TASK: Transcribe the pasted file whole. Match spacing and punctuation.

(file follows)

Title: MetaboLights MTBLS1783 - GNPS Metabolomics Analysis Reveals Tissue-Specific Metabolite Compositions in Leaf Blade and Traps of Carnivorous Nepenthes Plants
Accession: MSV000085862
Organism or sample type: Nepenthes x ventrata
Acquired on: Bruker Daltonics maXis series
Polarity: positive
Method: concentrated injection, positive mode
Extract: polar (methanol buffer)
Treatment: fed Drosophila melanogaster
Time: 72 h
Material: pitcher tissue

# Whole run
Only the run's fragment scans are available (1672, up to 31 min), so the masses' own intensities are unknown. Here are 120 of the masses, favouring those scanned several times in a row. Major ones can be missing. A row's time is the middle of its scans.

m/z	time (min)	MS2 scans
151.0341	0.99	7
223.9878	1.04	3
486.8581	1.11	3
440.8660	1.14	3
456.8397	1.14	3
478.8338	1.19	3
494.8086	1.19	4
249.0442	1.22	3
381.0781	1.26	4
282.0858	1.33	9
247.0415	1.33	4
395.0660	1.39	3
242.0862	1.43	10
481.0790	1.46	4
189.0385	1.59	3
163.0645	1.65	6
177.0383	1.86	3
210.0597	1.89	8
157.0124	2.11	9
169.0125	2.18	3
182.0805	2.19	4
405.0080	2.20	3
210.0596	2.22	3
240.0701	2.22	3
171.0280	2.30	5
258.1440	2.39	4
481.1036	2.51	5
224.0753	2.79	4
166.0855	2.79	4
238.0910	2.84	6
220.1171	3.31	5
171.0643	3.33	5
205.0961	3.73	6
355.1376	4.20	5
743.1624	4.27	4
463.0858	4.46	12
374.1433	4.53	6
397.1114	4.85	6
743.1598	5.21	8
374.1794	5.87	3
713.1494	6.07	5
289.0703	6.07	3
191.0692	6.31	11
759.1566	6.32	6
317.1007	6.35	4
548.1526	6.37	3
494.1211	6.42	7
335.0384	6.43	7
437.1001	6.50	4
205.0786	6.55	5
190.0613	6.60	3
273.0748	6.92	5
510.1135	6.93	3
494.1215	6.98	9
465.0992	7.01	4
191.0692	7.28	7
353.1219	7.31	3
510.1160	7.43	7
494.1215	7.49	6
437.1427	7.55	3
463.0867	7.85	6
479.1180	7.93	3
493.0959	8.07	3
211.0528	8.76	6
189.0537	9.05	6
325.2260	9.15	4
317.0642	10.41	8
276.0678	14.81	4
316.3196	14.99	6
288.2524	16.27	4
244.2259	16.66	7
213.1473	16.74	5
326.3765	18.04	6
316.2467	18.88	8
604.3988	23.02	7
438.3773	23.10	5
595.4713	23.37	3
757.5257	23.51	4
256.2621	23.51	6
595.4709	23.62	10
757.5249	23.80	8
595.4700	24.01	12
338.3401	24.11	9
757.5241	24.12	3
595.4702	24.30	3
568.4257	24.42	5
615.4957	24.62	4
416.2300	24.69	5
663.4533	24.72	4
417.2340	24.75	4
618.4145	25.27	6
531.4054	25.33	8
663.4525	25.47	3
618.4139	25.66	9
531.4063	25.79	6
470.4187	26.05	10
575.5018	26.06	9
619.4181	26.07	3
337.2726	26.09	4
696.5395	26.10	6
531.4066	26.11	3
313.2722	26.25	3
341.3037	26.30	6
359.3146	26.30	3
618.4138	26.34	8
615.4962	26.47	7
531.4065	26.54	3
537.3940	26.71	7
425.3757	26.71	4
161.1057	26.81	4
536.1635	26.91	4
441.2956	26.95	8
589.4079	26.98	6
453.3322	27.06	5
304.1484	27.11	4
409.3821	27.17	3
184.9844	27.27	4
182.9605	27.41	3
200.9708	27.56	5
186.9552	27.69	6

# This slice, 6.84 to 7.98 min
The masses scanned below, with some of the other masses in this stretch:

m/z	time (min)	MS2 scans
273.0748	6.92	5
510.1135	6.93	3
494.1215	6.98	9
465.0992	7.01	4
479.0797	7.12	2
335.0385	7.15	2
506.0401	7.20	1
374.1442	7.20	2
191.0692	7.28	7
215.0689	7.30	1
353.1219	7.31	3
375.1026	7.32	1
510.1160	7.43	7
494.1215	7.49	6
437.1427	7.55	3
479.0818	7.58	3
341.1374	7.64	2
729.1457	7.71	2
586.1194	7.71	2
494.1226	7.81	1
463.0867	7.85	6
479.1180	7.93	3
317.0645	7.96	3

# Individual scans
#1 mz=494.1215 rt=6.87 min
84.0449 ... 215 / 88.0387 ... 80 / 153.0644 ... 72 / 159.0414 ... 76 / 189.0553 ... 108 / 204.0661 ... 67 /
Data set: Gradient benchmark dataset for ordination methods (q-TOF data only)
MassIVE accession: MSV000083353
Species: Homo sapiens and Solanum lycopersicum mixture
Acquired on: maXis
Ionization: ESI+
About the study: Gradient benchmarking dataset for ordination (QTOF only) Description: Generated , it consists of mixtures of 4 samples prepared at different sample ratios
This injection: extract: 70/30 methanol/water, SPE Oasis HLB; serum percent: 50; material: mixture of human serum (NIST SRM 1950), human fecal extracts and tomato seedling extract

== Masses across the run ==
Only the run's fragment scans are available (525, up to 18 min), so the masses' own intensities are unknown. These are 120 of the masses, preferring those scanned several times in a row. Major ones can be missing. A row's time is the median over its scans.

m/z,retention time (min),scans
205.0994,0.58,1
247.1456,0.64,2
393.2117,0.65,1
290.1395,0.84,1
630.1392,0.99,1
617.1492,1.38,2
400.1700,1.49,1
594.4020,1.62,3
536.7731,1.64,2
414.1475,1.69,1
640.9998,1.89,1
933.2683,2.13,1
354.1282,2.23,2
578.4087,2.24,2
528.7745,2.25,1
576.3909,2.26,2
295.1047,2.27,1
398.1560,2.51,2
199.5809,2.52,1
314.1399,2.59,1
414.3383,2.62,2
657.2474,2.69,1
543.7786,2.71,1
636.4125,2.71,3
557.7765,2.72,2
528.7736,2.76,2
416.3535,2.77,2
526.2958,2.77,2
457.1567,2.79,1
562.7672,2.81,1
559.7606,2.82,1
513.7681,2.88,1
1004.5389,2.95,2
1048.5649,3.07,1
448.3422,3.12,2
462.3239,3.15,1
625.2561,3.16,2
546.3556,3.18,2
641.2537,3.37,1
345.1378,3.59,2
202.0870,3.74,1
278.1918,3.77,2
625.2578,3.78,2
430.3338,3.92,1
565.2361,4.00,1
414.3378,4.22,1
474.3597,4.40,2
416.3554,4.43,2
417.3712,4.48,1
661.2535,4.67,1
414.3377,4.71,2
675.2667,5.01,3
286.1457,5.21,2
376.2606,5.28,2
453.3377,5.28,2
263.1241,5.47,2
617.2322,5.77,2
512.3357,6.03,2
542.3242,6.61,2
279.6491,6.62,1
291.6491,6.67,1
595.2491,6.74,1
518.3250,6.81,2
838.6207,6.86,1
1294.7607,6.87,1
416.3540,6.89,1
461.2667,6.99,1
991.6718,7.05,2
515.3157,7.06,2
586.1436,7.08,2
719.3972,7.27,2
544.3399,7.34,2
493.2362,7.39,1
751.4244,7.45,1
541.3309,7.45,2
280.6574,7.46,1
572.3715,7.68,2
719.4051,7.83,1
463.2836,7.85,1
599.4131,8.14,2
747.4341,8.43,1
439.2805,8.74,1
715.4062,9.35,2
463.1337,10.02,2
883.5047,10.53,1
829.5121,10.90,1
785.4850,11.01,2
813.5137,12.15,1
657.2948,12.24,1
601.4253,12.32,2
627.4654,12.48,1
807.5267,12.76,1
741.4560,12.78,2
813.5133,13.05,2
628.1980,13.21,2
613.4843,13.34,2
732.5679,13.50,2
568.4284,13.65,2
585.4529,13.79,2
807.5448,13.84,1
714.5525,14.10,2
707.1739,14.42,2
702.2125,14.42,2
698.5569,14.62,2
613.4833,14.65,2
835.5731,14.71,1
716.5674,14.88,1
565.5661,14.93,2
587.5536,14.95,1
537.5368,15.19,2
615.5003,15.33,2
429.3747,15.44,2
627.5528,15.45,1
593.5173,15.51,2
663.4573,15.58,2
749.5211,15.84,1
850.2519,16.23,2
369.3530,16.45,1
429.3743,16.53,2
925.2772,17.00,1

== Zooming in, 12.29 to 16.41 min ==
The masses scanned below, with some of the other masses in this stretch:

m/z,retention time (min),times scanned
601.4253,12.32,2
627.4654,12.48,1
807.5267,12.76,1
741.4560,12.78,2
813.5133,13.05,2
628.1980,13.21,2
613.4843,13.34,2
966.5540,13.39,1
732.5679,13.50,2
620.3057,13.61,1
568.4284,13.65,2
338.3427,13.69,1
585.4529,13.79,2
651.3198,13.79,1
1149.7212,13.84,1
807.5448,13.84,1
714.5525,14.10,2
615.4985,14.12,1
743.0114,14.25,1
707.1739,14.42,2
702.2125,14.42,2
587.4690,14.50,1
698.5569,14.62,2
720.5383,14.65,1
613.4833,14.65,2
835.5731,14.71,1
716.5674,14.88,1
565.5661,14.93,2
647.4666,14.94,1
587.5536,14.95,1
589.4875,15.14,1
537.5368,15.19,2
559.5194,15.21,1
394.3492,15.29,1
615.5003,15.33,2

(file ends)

Title: MetaboLights MTBLS1783 - GNPS Metabolomics Analysis Reveals Tissue-Specific Metabolite Compositions in Leaf Blade and Traps of Carnivorous Nepenthes Plants
Accession: MSV000085862
Organism or sample type: Nepenthes x ventrata
Acquired on: Bruker Daltonics maXis series
Polarity: positive
Method: concentrated injection, positive mode
Extract: polar (methanol buffer)
Treatment: fed Drosophila melanogaster
Time: 72 h
Material: pitcher tissue

# Whole run
Only the run's fragment scans are available (1672, up to 31 min), so the masses' own intensities are unknown. Here are 120 of the masses, favouring those scanned several times in a row. Major ones can be missing. A row's time is the middle of its scans.

m/z	time (min)	MS2 scans
151.0341	0.99	7
223.9878	1.04	3
486.8581	1.11	3
440.8660	1.14	3
456.8397	1.14	3
478.8338	1.19	3
494.8086	1.19	4
249.0442	1.22	3
381.0781	1.26	4
282.0858	1.33	9
247.0415	1.33	4
395.0660	1.39	3
242.0862	1.43	10
481.0790	1.46	4
189.0385	1.59	3
163.0645	1.65	6
177.0383	1.86	3
210.0597	1.89	8
157.0124	2.11	9
169.0125	2.18	3
182.0805	2.19	4
405.0080	2.20	3
210.0596	2.22	3
240.0701	2.22	3
171.0280	2.30	5
258.1440	2.39	4
481.1036	2.51	5
224.0753	2.79	4
166.0855	2.79	4
238.0910	2.84	6
220.1171	3.31	5
171.0643	3.33	5
205.0961	3.73	6
355.1376	4.20	5
743.1624	4.27	4
463.0858	4.46	12
374.1433	4.53	6
397.1114	4.85	6
743.1598	5.21	8
374.1794	5.87	3
713.1494	6.07	5
289.0703	6.07	3
191.0692	6.31	11
759.1566	6.32	6
317.1007	6.35	4
548.1526	6.37	3
494.1211	6.42	7
335.0384	6.43	7
437.1001	6.50	4
205.0786	6.55	5
190.0613	6.60	3
273.0748	6.92	5
510.1135	6.93	3
494.1215	6.98	9
465.0992	7.01	4
191.0692	7.28	7
353.1219	7.31	3
510.1160	7.43	7
494.1215	7.49	6
437.1427	7.55	3
463.0867	7.85	6
479.1180	7.93	3
493.0959	8.07	3
211.0528	8.76	6
189.0537	9.05	6
325.2260	9.15	4
317.0642	10.41	8
276.0678	14.81	4
316.3196	14.99	6
288.2524	16.27	4
244.2259	16.66	7
213.1473	16.74	5
326.3765	18.04	6
316.2467	18.88	8
604.3988	23.02	7
438.3773	23.10	5
595.4713	23.37	3
757.5257	23.51	4
256.2621	23.51	6
595.4709	23.62	10
757.5249	23.80	8
595.4700	24.01	12
338.3401	24.11	9
757.5241	24.12	3
595.4702	24.30	3
568.4257	24.42	5
615.4957	24.62	4
416.2300	24.69	5
663.4533	24.72	4
417.2340	24.75	4
618.4145	25.27	6
531.4054	25.33	8
663.4525	25.47	3
618.4139	25.66	9
531.4063	25.79	6
470.4187	26.05	10
575.5018	26.06	9
619.4181	26.07	3
337.2726	26.09	4
696.5395	26.10	6
531.4066	26.11	3
313.2722	26.25	3
341.3037	26.30	6
359.3146	26.30	3
618.4138	26.34	8
615.4962	26.47	7
531.4065	26.54	3
537.3940	26.71	7
425.3757	26.71	4
161.1057	26.81	4
536.1635	26.91	4
441.2956	26.95	8
589.4079	26.98	6
453.3322	27.06	5
304.1484	27.11	4
409.3821	27.17	3
184.9844	27.27	4
182.9605	27.41	3
200.9708	27.56	5
186.9552	27.69	6

# This slice, 6.84 to 7.98 min
The masses scanned below, with some of the other masses in this stretch:

m/z	time (min)	MS2 scans
273.0748	6.92	5
510.1135	6.93	3
494.1215	6.98	9
465.0992	7.01	4
479.0797	7.12	2
335.0385	7.15	2
506.0401	7.20	1
374.1442	7.20	2
191.0692	7.28	7
215.0689	7.30	1
353.1219	7.31	3
375.1026	7.32	1
510.1160	7.43	7
494.1215	7.49	6
437.1427	7.55	3
479.0818	7.58	3
341.1374	7.64	2
729.1457	7.71	2
586.1194	7.71	2
494.1226	7.81	1
463.0867	7.85	6
479.1180	7.93	3
317.0645	7.96	3

# Individual scans
#1 mz=494.1215 rt=6.87 min
84.0449 ... 215 / 88.0387 ... 80 / 153.0644 ... 72 / 159.0414 ... 76 / 189.0553 ... 108 / 204.0661 ... 67 /
Data set: Gradient benchmark dataset for ordination methods (q-TOF data only)
MassIVE accession: MSV000083353
Species: Homo sapiens and Solanum lycopersicum mixture
Acquired on: maXis
Ionization: ESI+
About the study: Gradient benchmarking dataset for ordination (QTOF only) Description: Generated , it consists of mixtures of 4 samples prepared at different sample ratios
This injection: extract: 70/30 methanol/water, SPE Oasis HLB; serum percent: 50; material: mixture of human serum (NIST SRM 1950), human fecal extracts and tomato seedling extract

== Masses across the run ==
Only the run's fragment scans are available (525, up to 18 min), so the masses' own intensities are unknown. These are 120 of the masses, preferring those scanned several times in a row. Major ones can be missing. A row's time is the median over its scans.

m/z,retention time (min),scans
205.0994,0.58,1
247.1456,0.64,2
393.2117,0.65,1
290.1395,0.84,1
630.1392,0.99,1
617.1492,1.38,2
400.1700,1.49,1
594.4020,1.62,3
536.7731,1.64,2
414.1475,1.69,1
640.9998,1.89,1
933.2683,2.13,1
354.1282,2.23,2
578.4087,2.24,2
528.7745,2.25,1
576.3909,2.26,2
295.1047,2.27,1
398.1560,2.51,2
199.5809,2.52,1
314.1399,2.59,1
414.3383,2.62,2
657.2474,2.69,1
543.7786,2.71,1
636.4125,2.71,3
557.7765,2.72,2
528.7736,2.76,2
416.3535,2.77,2
526.2958,2.77,2
457.1567,2.79,1
562.7672,2.81,1
559.7606,2.82,1
513.7681,2.88,1
1004.5389,2.95,2
1048.5649,3.07,1
448.3422,3.12,2
462.3239,3.15,1
625.2561,3.16,2
546.3556,3.18,2
641.2537,3.37,1
345.1378,3.59,2
202.0870,3.74,1
278.1918,3.77,2
625.2578,3.78,2
430.3338,3.92,1
565.2361,4.00,1
414.3378,4.22,1
474.3597,4.40,2
416.3554,4.43,2
417.3712,4.48,1
661.2535,4.67,1
414.3377,4.71,2
675.2667,5.01,3
286.1457,5.21,2
376.2606,5.28,2
453.3377,5.28,2
263.1241,5.47,2
617.2322,5.77,2
512.3357,6.03,2
542.3242,6.61,2
279.6491,6.62,1
291.6491,6.67,1
595.2491,6.74,1
518.3250,6.81,2
838.6207,6.86,1
1294.7607,6.87,1
416.3540,6.89,1
461.2667,6.99,1
991.6718,7.05,2
515.3157,7.06,2
586.1436,7.08,2
719.3972,7.27,2
544.3399,7.34,2
493.2362,7.39,1
751.4244,7.45,1
541.3309,7.45,2
280.6574,7.46,1
572.3715,7.68,2
719.4051,7.83,1
463.2836,7.85,1
599.4131,8.14,2
747.4341,8.43,1
439.2805,8.74,1
715.4062,9.35,2
463.1337,10.02,2
883.5047,10.53,1
829.5121,10.90,1
785.4850,11.01,2
813.5137,12.15,1
657.2948,12.24,1
601.4253,12.32,2
627.4654,12.48,1
807.5267,12.76,1
741.4560,12.78,2
813.5133,13.05,2
628.1980,13.21,2
613.4843,13.34,2
732.5679,13.50,2
568.4284,13.65,2
585.4529,13.79,2
807.5448,13.84,1
714.5525,14.10,2
707.1739,14.42,2
702.2125,14.42,2
698.5569,14.62,2
613.4833,14.65,2
835.5731,14.71,1
716.5674,14.88,1
565.5661,14.93,2
587.5536,14.95,1
537.5368,15.19,2
615.5003,15.33,2
429.3747,15.44,2
627.5528,15.45,1
593.5173,15.51,2
663.4573,15.58,2
749.5211,15.84,1
850.2519,16.23,2
369.3530,16.45,1
429.3743,16.53,2
925.2772,17.00,1

== Zooming in, 12.29 to 16.41 min ==
The masses scanned below, with some of the other masses in this stretch:

m/z,retention time (min),times scanned
601.4253,12.32,2
627.4654,12.48,1
807.5267,12.76,1
741.4560,12.78,2
813.5133,13.05,2
628.1980,13.21,2
613.4843,13.34,2
966.5540,13.39,1
732.5679,13.50,2
620.3057,13.61,1
568.4284,13.65,2
338.3427,13.69,1
585.4529,13.79,2
651.3198,13.79,1
1149.7212,13.84,1
807.5448,13.84,1
714.5525,14.10,2
615.4985,14.12,1
743.0114,14.25,1
707.1739,14.42,2
702.2125,14.42,2
587.4690,14.50,1
698.5569,14.62,2
720.5383,14.65,1
613.4833,14.65,2
835.5731,14.71,1
716.5674,14.88,1
565.5661,14.93,2
647.4666,14.94,1
587.5536,14.95,1
589.4875,15.14,1
537.5368,15.19,2
559.5194,15.21,1
394.3492,15.29,1
615.5003,15.33,2